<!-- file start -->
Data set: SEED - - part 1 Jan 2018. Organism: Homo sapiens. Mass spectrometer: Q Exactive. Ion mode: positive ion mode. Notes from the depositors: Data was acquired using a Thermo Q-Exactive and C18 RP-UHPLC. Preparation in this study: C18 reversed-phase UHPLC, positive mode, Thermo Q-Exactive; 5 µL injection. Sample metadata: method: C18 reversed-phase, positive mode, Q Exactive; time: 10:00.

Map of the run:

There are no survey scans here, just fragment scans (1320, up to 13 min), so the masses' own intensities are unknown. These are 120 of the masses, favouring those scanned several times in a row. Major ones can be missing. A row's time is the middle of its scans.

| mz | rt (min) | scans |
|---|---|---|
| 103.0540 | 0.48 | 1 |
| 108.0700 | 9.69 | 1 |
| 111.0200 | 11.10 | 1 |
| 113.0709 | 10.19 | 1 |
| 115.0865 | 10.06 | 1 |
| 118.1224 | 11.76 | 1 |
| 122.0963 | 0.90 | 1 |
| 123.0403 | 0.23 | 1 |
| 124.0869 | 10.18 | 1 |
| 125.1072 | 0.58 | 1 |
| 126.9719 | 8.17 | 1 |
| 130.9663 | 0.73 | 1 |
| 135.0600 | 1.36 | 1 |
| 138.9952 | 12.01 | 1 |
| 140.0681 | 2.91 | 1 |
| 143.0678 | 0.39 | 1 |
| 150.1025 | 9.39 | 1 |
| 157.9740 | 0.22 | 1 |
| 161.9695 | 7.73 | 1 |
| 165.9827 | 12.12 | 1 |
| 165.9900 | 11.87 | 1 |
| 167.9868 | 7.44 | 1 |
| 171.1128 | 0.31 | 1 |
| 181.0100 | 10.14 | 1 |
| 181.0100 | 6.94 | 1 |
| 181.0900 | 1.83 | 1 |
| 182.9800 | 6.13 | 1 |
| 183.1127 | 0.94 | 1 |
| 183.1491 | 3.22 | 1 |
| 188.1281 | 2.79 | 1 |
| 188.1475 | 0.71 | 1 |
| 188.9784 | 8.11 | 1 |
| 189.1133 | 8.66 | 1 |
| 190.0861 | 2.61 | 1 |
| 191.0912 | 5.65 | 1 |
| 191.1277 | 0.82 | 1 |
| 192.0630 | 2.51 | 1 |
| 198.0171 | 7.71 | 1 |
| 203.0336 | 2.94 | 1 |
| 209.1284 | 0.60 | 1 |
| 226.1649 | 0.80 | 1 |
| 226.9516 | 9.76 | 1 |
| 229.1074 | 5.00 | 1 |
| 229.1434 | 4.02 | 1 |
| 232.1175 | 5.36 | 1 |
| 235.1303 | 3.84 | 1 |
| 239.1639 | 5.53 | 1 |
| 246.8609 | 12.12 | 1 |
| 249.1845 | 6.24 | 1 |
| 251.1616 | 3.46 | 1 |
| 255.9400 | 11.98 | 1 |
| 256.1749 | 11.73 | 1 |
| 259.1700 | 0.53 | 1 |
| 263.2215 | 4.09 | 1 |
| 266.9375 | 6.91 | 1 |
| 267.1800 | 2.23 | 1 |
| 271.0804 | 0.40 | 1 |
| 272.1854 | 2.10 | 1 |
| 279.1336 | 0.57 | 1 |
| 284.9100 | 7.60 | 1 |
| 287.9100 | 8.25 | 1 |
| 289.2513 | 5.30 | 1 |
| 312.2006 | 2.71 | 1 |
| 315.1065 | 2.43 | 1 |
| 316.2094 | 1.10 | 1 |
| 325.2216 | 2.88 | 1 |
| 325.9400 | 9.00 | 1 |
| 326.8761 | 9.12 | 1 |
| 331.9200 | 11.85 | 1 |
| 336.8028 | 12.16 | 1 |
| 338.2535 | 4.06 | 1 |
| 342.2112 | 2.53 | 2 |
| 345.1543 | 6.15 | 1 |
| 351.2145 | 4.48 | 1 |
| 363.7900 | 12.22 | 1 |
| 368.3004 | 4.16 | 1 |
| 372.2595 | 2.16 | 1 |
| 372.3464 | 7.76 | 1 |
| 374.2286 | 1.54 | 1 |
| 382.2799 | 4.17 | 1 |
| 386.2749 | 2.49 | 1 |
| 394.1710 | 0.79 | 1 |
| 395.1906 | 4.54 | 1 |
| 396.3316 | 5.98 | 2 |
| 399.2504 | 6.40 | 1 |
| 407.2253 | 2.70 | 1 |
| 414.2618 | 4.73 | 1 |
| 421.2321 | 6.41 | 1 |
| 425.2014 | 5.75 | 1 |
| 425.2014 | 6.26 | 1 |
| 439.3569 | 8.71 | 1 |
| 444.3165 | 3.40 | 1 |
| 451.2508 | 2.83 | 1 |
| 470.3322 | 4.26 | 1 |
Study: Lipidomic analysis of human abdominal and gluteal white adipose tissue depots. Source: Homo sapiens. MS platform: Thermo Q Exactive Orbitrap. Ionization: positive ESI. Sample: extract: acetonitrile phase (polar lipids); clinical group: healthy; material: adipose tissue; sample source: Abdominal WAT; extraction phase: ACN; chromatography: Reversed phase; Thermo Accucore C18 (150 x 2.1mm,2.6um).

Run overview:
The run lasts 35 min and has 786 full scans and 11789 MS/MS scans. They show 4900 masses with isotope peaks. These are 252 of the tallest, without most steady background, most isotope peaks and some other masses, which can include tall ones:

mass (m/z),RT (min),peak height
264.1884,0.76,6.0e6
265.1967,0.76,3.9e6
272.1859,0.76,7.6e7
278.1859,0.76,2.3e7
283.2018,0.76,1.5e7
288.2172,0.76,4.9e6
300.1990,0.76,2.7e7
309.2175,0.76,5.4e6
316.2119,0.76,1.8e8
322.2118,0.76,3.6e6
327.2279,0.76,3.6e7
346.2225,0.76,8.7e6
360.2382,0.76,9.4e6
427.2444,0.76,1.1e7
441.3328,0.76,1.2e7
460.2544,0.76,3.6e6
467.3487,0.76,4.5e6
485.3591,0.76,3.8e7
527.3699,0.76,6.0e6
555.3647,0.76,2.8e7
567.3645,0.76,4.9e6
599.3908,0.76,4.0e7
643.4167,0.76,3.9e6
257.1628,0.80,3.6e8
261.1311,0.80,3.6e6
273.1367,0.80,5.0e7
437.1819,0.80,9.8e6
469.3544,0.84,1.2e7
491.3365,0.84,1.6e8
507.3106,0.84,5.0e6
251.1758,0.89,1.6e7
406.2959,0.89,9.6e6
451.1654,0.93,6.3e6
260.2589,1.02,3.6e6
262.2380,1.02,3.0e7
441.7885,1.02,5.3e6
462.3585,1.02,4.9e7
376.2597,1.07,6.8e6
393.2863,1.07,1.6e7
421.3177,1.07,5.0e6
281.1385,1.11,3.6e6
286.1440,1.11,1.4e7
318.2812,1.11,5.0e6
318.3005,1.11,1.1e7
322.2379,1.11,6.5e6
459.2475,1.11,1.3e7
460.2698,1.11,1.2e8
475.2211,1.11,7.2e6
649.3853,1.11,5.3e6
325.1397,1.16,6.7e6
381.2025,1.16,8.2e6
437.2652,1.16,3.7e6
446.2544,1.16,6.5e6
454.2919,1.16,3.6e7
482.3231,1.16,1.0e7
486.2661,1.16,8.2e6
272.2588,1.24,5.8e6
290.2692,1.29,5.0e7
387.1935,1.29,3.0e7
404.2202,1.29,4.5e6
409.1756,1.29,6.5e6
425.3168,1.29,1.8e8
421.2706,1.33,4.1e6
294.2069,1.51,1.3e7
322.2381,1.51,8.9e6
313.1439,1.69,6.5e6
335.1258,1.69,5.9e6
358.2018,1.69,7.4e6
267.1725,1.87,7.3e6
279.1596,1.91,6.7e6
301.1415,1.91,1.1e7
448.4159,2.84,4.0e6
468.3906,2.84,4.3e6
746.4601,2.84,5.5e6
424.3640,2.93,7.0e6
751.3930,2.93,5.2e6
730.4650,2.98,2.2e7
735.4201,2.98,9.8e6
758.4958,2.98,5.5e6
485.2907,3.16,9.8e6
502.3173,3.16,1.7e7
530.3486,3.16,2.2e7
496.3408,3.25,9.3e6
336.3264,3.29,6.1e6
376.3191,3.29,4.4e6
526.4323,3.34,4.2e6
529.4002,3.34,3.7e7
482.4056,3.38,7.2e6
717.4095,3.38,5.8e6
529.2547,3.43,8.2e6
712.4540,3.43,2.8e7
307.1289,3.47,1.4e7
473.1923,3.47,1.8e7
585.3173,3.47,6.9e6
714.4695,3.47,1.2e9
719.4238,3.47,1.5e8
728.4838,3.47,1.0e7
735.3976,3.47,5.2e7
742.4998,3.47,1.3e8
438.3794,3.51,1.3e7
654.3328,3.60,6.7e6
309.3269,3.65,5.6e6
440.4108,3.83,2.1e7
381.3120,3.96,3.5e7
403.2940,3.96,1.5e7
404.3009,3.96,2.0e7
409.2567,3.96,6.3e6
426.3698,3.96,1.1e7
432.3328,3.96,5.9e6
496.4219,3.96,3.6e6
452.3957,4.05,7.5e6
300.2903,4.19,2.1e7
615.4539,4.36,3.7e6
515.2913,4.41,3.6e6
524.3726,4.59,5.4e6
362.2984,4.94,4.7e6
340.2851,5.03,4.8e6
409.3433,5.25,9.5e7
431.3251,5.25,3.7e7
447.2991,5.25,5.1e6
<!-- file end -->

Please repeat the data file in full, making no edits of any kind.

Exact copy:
Data set: SEED - - part 1 Jan 2018. Organism: Homo sapiens. Mass spectrometer: Q Exactive. Ion mode: positive ion mode. Notes from the depositors: Data was acquired using a Thermo Q-Exactive and C18 RP-UHPLC. Preparation in this study: C18 reversed-phase UHPLC, positive mode, Thermo Q-Exactive; 5 µL injection. Sample metadata: method: C18 reversed-phase, positive mode, Q Exactive; time: 10:00.

Map of the run:

There are no survey scans here, just fragment scans (1320, up to 13 min), so the masses' own intensities are unknown. These are 120 of the masses, favouring those scanned several times in a row. Major ones can be missing. A row's time is the middle of its scans.

| mz | rt (min) | scans |
|---|---|---|
| 103.0540 | 0.48 | 1 |
| 108.0700 | 9.69 | 1 |
| 111.0200 | 11.10 | 1 |
| 113.0709 | 10.19 | 1 |
| 115.0865 | 10.06 | 1 |
| 118.1224 | 11.76 | 1 |
| 122.0963 | 0.90 | 1 |
| 123.0403 | 0.23 | 1 |
| 124.0869 | 10.18 | 1 |
| 125.1072 | 0.58 | 1 |
| 126.9719 | 8.17 | 1 |
| 130.9663 | 0.73 | 1 |
| 135.0600 | 1.36 | 1 |
| 138.9952 | 12.01 | 1 |
| 140.0681 | 2.91 | 1 |
| 143.0678 | 0.39 | 1 |
| 150.1025 | 9.39 | 1 |
| 157.9740 | 0.22 | 1 |
| 161.9695 | 7.73 | 1 |
| 165.9827 | 12.12 | 1 |
| 165.9900 | 11.87 | 1 |
| 167.9868 | 7.44 | 1 |
| 171.1128 | 0.31 | 1 |
| 181.0100 | 10.14 | 1 |
| 181.0100 | 6.94 | 1 |
| 181.0900 | 1.83 | 1 |
| 182.9800 | 6.13 | 1 |
| 183.1127 | 0.94 | 1 |
| 183.1491 | 3.22 | 1 |
| 188.1281 | 2.79 | 1 |
| 188.1475 | 0.71 | 1 |
| 188.9784 | 8.11 | 1 |
| 189.1133 | 8.66 | 1 |
| 190.0861 | 2.61 | 1 |
| 191.0912 | 5.65 | 1 |
| 191.1277 | 0.82 | 1 |
| 192.0630 | 2.51 | 1 |
| 198.0171 | 7.71 | 1 |
| 203.0336 | 2.94 | 1 |
| 209.1284 | 0.60 | 1 |
| 226.1649 | 0.80 | 1 |
| 226.9516 | 9.76 | 1 |
| 229.1074 | 5.00 | 1 |
| 229.1434 | 4.02 | 1 |
| 232.1175 | 5.36 | 1 |
| 235.1303 | 3.84 | 1 |
| 239.1639 | 5.53 | 1 |
| 246.8609 | 12.12 | 1 |
| 249.1845 | 6.24 | 1 |
| 251.1616 | 3.46 | 1 |
| 255.9400 | 11.98 | 1 |
| 256.1749 | 11.73 | 1 |
| 259.1700 | 0.53 | 1 |
| 263.2215 | 4.09 | 1 |
| 266.9375 | 6.91 | 1 |
| 267.1800 | 2.23 | 1 |
| 271.0804 | 0.40 | 1 |
| 272.1854 | 2.10 | 1 |
| 279.1336 | 0.57 | 1 |
| 284.9100 | 7.60 | 1 |
| 287.9100 | 8.25 | 1 |
| 289.2513 | 5.30 | 1 |
| 312.2006 | 2.71 | 1 |
| 315.1065 | 2.43 | 1 |
| 316.2094 | 1.10 | 1 |
| 325.2216 | 2.88 | 1 |
| 325.9400 | 9.00 | 1 |
| 326.8761 | 9.12 | 1 |
| 331.9200 | 11.85 | 1 |
| 336.8028 | 12.16 | 1 |
| 338.2535 | 4.06 | 1 |
| 342.2112 | 2.53 | 2 |
| 345.1543 | 6.15 | 1 |
| 351.2145 | 4.48 | 1 |
| 363.7900 | 12.22 | 1 |
| 368.3004 | 4.16 | 1 |
| 372.2595 | 2.16 | 1 |
| 372.3464 | 7.76 | 1 |
| 374.2286 | 1.54 | 1 |
| 382.2799 | 4.17 | 1 |
| 386.2749 | 2.49 | 1 |
| 394.1710 | 0.79 | 1 |
| 395.1906 | 4.54 | 1 |
| 396.3316 | 5.98 | 2 |
| 399.2504 | 6.40 | 1 |
| 407.2253 | 2.70 | 1 |
| 414.2618 | 4.73 | 1 |
| 421.2321 | 6.41 | 1 |
| 425.2014 | 5.75 | 1 |
| 425.2014 | 6.26 | 1 |
| 439.3569 | 8.71 | 1 |
| 444.3165 | 3.40 | 1 |
| 451.2508 | 2.83 | 1 |
| 470.3322 | 4.26 | 1 |
Study: Lipidomic analysis of human abdominal and gluteal white adipose tissue depots. Source: Homo sapiens. MS platform: Thermo Q Exactive Orbitrap. Ionization: positive ESI. Sample: extract: acetonitrile phase (polar lipids); clinical group: healthy; material: adipose tissue; sample source: Abdominal WAT; extraction phase: ACN; chromatography: Reversed phase; Thermo Accucore C18 (150 x 2.1mm,2.6um).

Run overview:
The run lasts 35 min and has 786 full scans and 11789 MS/MS scans. They show 4900 masses with isotope peaks. These are 252 of the tallest, without most steady background, most isotope peaks and some other masses, which can include tall ones:

mass (m/z),RT (min),peak height
264.1884,0.76,6.0e6
265.1967,0.76,3.9e6
272.1859,0.76,7.6e7
278.1859,0.76,2.3e7
283.2018,0.76,1.5e7
288.2172,0.76,4.9e6
300.1990,0.76,2.7e7
309.2175,0.76,5.4e6
316.2119,0.76,1.8e8
322.2118,0.76,3.6e6
327.2279,0.76,3.6e7
346.2225,0.76,8.7e6
360.2382,0.76,9.4e6
427.2444,0.76,1.1e7
441.3328,0.76,1.2e7
460.2544,0.76,3.6e6
467.3487,0.76,4.5e6
485.3591,0.76,3.8e7
527.3699,0.76,6.0e6
555.3647,0.76,2.8e7
567.3645,0.76,4.9e6
599.3908,0.76,4.0e7
643.4167,0.76,3.9e6
257.1628,0.80,3.6e8
261.1311,0.80,3.6e6
273.1367,0.80,5.0e7
437.1819,0.80,9.8e6
469.3544,0.84,1.2e7
491.3365,0.84,1.6e8
507.3106,0.84,5.0e6
251.1758,0.89,1.6e7
406.2959,0.89,9.6e6
451.1654,0.93,6.3e6
260.2589,1.02,3.6e6
262.2380,1.02,3.0e7
441.7885,1.02,5.3e6
462.3585,1.02,4.9e7
376.2597,1.07,6.8e6
393.2863,1.07,1.6e7
421.3177,1.07,5.0e6
281.1385,1.11,3.6e6
286.1440,1.11,1.4e7
318.2812,1.11,5.0e6
318.3005,1.11,1.1e7
322.2379,1.11,6.5e6
459.2475,1.11,1.3e7
460.2698,1.11,1.2e8
475.2211,1.11,7.2e6
649.3853,1.11,5.3e6
325.1397,1.16,6.7e6
381.2025,1.16,8.2e6
437.2652,1.16,3.7e6
446.2544,1.16,6.5e6
454.2919,1.16,3.6e7
482.3231,1.16,1.0e7
486.2661,1.16,8.2e6
272.2588,1.24,5.8e6
290.2692,1.29,5.0e7
387.1935,1.29,3.0e7
404.2202,1.29,4.5e6
409.1756,1.29,6.5e6
425.3168,1.29,1.8e8
421.2706,1.33,4.1e6
294.2069,1.51,1.3e7
322.2381,1.51,8.9e6
313.1439,1.69,6.5e6
335.1258,1.69,5.9e6
358.2018,1.69,7.4e6
267.1725,1.87,7.3e6
279.1596,1.91,6.7e6
301.1415,1.91,1.1e7
448.4159,2.84,4.0e6
468.3906,2.84,4.3e6
746.4601,2.84,5.5e6
424.3640,2.93,7.0e6
751.3930,2.93,5.2e6
730.4650,2.98,2.2e7
735.4201,2.98,9.8e6
758.4958,2.98,5.5e6
485.2907,3.16,9.8e6
502.3173,3.16,1.7e7
530.3486,3.16,2.2e7
496.3408,3.25,9.3e6
336.3264,3.29,6.1e6
376.3191,3.29,4.4e6
526.4323,3.34,4.2e6
529.4002,3.34,3.7e7
482.4056,3.38,7.2e6
717.4095,3.38,5.8e6
529.2547,3.43,8.2e6
712.4540,3.43,2.8e7
307.1289,3.47,1.4e7
473.1923,3.47,1.8e7
585.3173,3.47,6.9e6
714.4695,3.47,1.2e9
719.4238,3.47,1.5e8
728.4838,3.47,1.0e7
735.3976,3.47,5.2e7
742.4998,3.47,1.3e8
438.3794,3.51,1.3e7
654.3328,3.60,6.7e6
309.3269,3.65,5.6e6
440.4108,3.83,2.1e7
381.3120,3.96,3.5e7
403.2940,3.96,1.5e7
404.3009,3.96,2.0e7
409.2567,3.96,6.3e6
426.3698,3.96,1.1e7
432.3328,3.96,5.9e6
496.4219,3.96,3.6e6
452.3957,4.05,7.5e6
300.2903,4.19,2.1e7
615.4539,4.36,3.7e6
515.2913,4.41,3.6e6
524.3726,4.59,5.4e6
362.2984,4.94,4.7e6
340.2851,5.03,4.8e6
409.3433,5.25,9.5e7
431.3251,5.25,3.7e7
447.2991,5.25,5.1e6